At just 25 years old, Derek Khanna has learned how quickly fortunes can change in Washington.
Khanna was beginning to make a name for himself in GOP circles after arriving in Washington just a few years ago with Sen. Scott P. Brown from his home state of Massachusetts. The photogenic son of Indian immigrants, he went on to serve as an aide to the House Republican Study Committee, where in November he wrote a memo on copyright policy questioning industry orthodoxy.
“Current copyright law does not merely distort some markets — rather it destroys entire markets,” Khanna wrote, joining the growing number of Republicans to ponder whether the party’s allegiance should remain with content providers over the tech sector.
The memo earned Khanna a mention from New York Times columnist David Brooks — and cost him his job soon after. Khanna experienced firsthand the influence the entertainment and publishing industries hold over copyright policy.
Khanna has since shown a gift for reinvention — and self-promotion — that should help him rise in a party eager for new faces. Now a visiting fellow at Yale Law School and law student at Georgetown University, he took to the Internet in January to help rally opposition to a federal rule change that bans consumers from unlocking their cellphones to switch wireless carriers.
“It was an unbelievable situation, a clear example of Congress not doing their job,” Khanna said. “It seemed like an issue I could get involved in.”
Khanna’s vocal campaign against the librarian of Congress’ decision helped raise the profile of the issue, and drew more than 114,000 signatures to a White House petition on the topic. The petition ultimately prompted both the Obama administration and a host of lawmakers to support the campaign to legalize cellphone unlocking.
“This is why I got into politics to begin with,” Khanna said. “We want laws that foster progress . . . . The locking issue is the most extreme case of technology laws being extremely outdated, and outlawing a whole class of technology without any debate or discussion.”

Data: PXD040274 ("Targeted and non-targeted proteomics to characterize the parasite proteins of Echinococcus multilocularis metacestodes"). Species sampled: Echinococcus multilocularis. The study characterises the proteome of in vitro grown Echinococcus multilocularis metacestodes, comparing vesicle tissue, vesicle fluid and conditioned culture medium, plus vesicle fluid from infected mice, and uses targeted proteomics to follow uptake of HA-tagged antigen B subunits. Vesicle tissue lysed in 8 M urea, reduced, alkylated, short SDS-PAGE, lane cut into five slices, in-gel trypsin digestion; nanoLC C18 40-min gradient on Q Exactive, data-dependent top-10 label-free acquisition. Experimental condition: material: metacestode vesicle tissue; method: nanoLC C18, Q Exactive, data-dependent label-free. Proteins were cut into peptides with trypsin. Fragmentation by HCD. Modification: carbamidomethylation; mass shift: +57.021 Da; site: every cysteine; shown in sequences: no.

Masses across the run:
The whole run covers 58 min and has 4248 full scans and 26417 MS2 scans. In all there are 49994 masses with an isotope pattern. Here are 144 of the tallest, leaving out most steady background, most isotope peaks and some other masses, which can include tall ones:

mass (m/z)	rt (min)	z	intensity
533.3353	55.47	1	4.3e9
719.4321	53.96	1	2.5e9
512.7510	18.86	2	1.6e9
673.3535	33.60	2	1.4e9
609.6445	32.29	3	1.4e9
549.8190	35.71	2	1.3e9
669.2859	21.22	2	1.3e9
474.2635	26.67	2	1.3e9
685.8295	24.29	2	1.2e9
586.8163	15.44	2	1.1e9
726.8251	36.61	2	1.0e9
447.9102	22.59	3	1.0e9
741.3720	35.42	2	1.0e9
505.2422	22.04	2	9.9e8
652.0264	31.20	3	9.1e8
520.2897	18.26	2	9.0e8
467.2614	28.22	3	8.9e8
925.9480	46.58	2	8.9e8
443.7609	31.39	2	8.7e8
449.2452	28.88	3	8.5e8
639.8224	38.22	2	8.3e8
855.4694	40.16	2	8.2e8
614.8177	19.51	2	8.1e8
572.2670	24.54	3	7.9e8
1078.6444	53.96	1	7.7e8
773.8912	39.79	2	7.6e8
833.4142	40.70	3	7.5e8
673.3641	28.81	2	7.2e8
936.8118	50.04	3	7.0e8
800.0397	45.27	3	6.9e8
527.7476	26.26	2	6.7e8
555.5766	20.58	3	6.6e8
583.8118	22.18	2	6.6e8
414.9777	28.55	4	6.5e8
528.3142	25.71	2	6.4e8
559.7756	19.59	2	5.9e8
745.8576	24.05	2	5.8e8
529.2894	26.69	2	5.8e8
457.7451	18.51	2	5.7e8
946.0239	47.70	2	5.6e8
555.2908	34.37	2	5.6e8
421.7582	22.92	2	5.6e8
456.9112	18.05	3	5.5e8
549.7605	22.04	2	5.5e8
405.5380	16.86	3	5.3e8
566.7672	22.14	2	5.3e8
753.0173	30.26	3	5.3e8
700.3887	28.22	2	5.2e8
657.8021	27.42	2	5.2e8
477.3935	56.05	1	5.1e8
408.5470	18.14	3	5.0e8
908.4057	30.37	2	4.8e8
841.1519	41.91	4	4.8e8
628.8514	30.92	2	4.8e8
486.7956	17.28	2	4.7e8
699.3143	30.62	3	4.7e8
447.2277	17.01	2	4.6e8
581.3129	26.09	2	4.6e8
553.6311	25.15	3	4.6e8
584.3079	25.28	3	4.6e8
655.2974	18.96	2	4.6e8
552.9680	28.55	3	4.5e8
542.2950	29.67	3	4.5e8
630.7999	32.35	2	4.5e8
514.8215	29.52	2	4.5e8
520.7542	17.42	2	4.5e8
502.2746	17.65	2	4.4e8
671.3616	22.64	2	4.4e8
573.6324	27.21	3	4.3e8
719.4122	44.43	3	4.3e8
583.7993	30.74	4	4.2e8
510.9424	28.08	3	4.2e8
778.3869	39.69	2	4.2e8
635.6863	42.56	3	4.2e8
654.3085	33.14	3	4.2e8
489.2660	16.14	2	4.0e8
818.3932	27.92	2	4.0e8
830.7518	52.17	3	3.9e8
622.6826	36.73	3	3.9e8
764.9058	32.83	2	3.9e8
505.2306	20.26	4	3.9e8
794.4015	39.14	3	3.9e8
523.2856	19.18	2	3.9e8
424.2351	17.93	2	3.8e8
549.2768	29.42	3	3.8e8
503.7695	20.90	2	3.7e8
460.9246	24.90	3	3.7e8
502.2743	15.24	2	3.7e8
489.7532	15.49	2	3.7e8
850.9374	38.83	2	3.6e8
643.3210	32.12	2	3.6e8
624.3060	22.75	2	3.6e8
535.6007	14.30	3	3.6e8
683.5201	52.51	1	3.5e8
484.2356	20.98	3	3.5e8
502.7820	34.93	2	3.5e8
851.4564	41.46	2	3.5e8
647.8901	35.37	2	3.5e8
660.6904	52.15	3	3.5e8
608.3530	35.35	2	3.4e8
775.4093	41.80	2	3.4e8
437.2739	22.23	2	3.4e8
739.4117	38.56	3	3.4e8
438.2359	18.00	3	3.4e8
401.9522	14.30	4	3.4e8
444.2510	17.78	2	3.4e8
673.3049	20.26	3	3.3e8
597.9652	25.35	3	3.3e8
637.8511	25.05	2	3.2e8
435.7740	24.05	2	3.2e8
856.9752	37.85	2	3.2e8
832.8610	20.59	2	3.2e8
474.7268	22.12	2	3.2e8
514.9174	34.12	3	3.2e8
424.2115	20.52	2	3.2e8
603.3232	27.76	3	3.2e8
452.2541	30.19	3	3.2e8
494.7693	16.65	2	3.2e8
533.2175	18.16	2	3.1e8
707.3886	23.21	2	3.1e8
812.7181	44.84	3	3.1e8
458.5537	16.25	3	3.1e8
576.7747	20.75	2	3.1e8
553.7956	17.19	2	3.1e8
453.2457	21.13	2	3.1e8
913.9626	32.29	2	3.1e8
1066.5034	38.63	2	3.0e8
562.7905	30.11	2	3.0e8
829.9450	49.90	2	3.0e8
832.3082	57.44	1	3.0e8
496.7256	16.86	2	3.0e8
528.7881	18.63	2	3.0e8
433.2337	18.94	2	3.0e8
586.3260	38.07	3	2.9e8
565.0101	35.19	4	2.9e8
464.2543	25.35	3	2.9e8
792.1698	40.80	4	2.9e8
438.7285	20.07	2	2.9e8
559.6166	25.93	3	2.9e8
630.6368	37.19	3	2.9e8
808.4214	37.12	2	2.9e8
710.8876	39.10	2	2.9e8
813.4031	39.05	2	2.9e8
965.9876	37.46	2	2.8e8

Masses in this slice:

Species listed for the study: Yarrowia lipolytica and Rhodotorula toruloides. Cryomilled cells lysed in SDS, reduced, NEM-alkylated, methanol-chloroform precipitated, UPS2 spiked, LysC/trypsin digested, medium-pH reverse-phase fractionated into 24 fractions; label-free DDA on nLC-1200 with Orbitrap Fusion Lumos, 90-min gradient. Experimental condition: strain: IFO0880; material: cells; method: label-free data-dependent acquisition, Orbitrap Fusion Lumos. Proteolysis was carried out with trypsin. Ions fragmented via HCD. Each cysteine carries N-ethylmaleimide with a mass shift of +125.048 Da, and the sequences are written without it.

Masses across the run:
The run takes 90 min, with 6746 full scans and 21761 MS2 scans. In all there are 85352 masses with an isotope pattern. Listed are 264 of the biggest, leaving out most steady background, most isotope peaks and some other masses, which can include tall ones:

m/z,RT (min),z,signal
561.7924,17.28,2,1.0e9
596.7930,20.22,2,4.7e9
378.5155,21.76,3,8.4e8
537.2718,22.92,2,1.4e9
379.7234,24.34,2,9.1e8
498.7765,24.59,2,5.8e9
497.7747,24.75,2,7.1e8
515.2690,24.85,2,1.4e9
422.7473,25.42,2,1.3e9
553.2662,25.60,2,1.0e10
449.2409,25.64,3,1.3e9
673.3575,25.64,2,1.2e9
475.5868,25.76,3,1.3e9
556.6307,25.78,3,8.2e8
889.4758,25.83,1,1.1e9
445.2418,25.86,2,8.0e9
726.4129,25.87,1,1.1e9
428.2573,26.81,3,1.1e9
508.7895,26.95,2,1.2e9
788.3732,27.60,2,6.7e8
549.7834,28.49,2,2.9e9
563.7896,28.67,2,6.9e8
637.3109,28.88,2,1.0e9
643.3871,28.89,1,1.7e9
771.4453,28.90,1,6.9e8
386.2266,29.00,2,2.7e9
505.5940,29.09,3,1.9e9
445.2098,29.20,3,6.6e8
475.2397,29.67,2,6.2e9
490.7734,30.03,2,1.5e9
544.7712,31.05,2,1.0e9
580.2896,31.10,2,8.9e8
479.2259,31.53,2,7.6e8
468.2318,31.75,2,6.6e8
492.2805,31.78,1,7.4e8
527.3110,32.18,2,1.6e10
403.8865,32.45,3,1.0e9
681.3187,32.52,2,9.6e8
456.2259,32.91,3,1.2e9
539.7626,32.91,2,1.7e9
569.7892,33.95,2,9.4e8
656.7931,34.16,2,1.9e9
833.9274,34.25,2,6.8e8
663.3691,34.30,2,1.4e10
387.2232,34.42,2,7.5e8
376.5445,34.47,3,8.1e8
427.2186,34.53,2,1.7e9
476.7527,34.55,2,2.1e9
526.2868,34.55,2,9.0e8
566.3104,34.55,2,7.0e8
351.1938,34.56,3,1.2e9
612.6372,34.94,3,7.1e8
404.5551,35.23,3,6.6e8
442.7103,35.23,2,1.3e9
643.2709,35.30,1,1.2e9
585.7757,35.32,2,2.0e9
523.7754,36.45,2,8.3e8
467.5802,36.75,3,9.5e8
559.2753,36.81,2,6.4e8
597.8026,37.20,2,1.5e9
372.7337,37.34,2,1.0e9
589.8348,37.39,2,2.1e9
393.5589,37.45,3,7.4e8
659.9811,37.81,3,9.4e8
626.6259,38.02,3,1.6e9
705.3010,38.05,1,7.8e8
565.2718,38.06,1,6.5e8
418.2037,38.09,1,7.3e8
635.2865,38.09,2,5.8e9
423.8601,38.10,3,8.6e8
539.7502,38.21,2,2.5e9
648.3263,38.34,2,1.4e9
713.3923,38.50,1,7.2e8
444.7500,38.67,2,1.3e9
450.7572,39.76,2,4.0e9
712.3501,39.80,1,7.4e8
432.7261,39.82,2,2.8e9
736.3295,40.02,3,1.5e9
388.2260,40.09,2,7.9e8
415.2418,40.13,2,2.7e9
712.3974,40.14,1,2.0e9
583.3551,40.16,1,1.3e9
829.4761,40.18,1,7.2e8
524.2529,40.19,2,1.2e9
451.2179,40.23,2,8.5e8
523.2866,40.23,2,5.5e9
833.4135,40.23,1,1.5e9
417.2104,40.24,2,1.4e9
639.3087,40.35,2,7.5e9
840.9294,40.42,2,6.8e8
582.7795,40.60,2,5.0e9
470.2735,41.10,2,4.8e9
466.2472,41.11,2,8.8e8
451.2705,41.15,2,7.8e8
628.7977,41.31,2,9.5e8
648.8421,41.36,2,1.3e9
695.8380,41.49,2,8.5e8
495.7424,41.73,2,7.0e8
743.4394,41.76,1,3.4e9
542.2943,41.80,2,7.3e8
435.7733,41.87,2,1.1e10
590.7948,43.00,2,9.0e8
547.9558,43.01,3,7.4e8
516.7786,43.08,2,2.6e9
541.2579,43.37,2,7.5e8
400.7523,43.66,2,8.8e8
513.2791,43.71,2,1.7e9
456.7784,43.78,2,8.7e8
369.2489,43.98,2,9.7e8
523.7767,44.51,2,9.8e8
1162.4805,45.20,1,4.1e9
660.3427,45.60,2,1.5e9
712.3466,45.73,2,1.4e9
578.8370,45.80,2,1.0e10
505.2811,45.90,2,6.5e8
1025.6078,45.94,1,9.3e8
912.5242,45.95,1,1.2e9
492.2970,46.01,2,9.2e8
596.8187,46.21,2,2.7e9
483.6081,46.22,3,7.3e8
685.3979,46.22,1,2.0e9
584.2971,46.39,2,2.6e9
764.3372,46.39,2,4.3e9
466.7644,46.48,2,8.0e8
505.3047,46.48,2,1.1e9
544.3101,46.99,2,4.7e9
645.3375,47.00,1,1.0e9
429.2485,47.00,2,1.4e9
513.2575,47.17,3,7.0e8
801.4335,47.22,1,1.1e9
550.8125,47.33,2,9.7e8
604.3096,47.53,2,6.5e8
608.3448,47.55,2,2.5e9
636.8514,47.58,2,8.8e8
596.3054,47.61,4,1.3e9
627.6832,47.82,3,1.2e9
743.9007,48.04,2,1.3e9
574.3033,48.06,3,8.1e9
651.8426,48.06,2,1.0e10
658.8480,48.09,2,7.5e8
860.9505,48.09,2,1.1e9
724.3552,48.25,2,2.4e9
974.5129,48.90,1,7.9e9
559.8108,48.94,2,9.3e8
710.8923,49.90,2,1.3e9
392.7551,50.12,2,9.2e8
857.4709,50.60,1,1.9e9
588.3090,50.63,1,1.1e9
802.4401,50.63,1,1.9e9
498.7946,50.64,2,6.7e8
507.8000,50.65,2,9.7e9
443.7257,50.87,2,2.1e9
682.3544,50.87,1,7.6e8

Questioning the wisdom of copyright law is not an uncommon position in Washington, but it remains rare in conservative circles. Khanna acknowledged that the Republican Party has ground to make up on tech issues, but he said he believes the party is a natural home for those techies who are skeptical of government involvement and excessive regulation. But unlike his new allies in the tech community, Khanna remains a conservative and believes the 1998 Digital Millennium Copyright Act can be updated without a complete overhaul.
“There’s no reason to throw the baby out with the bath water,” he said.
Having won a key battle after just a few months of activism, Khanna is not done yet. He plans to pursue targeted changes of the DMCA to ensure technologies like those that help the deaf and blind access movies and books are not banned by copyright law.
“People always say the laws are going to be a step behind the technology,” Khanna said. “The question for Congress is, are the laws going to be five steps behind technology or one step? We may not be able to keep pace, but we can damn well try.”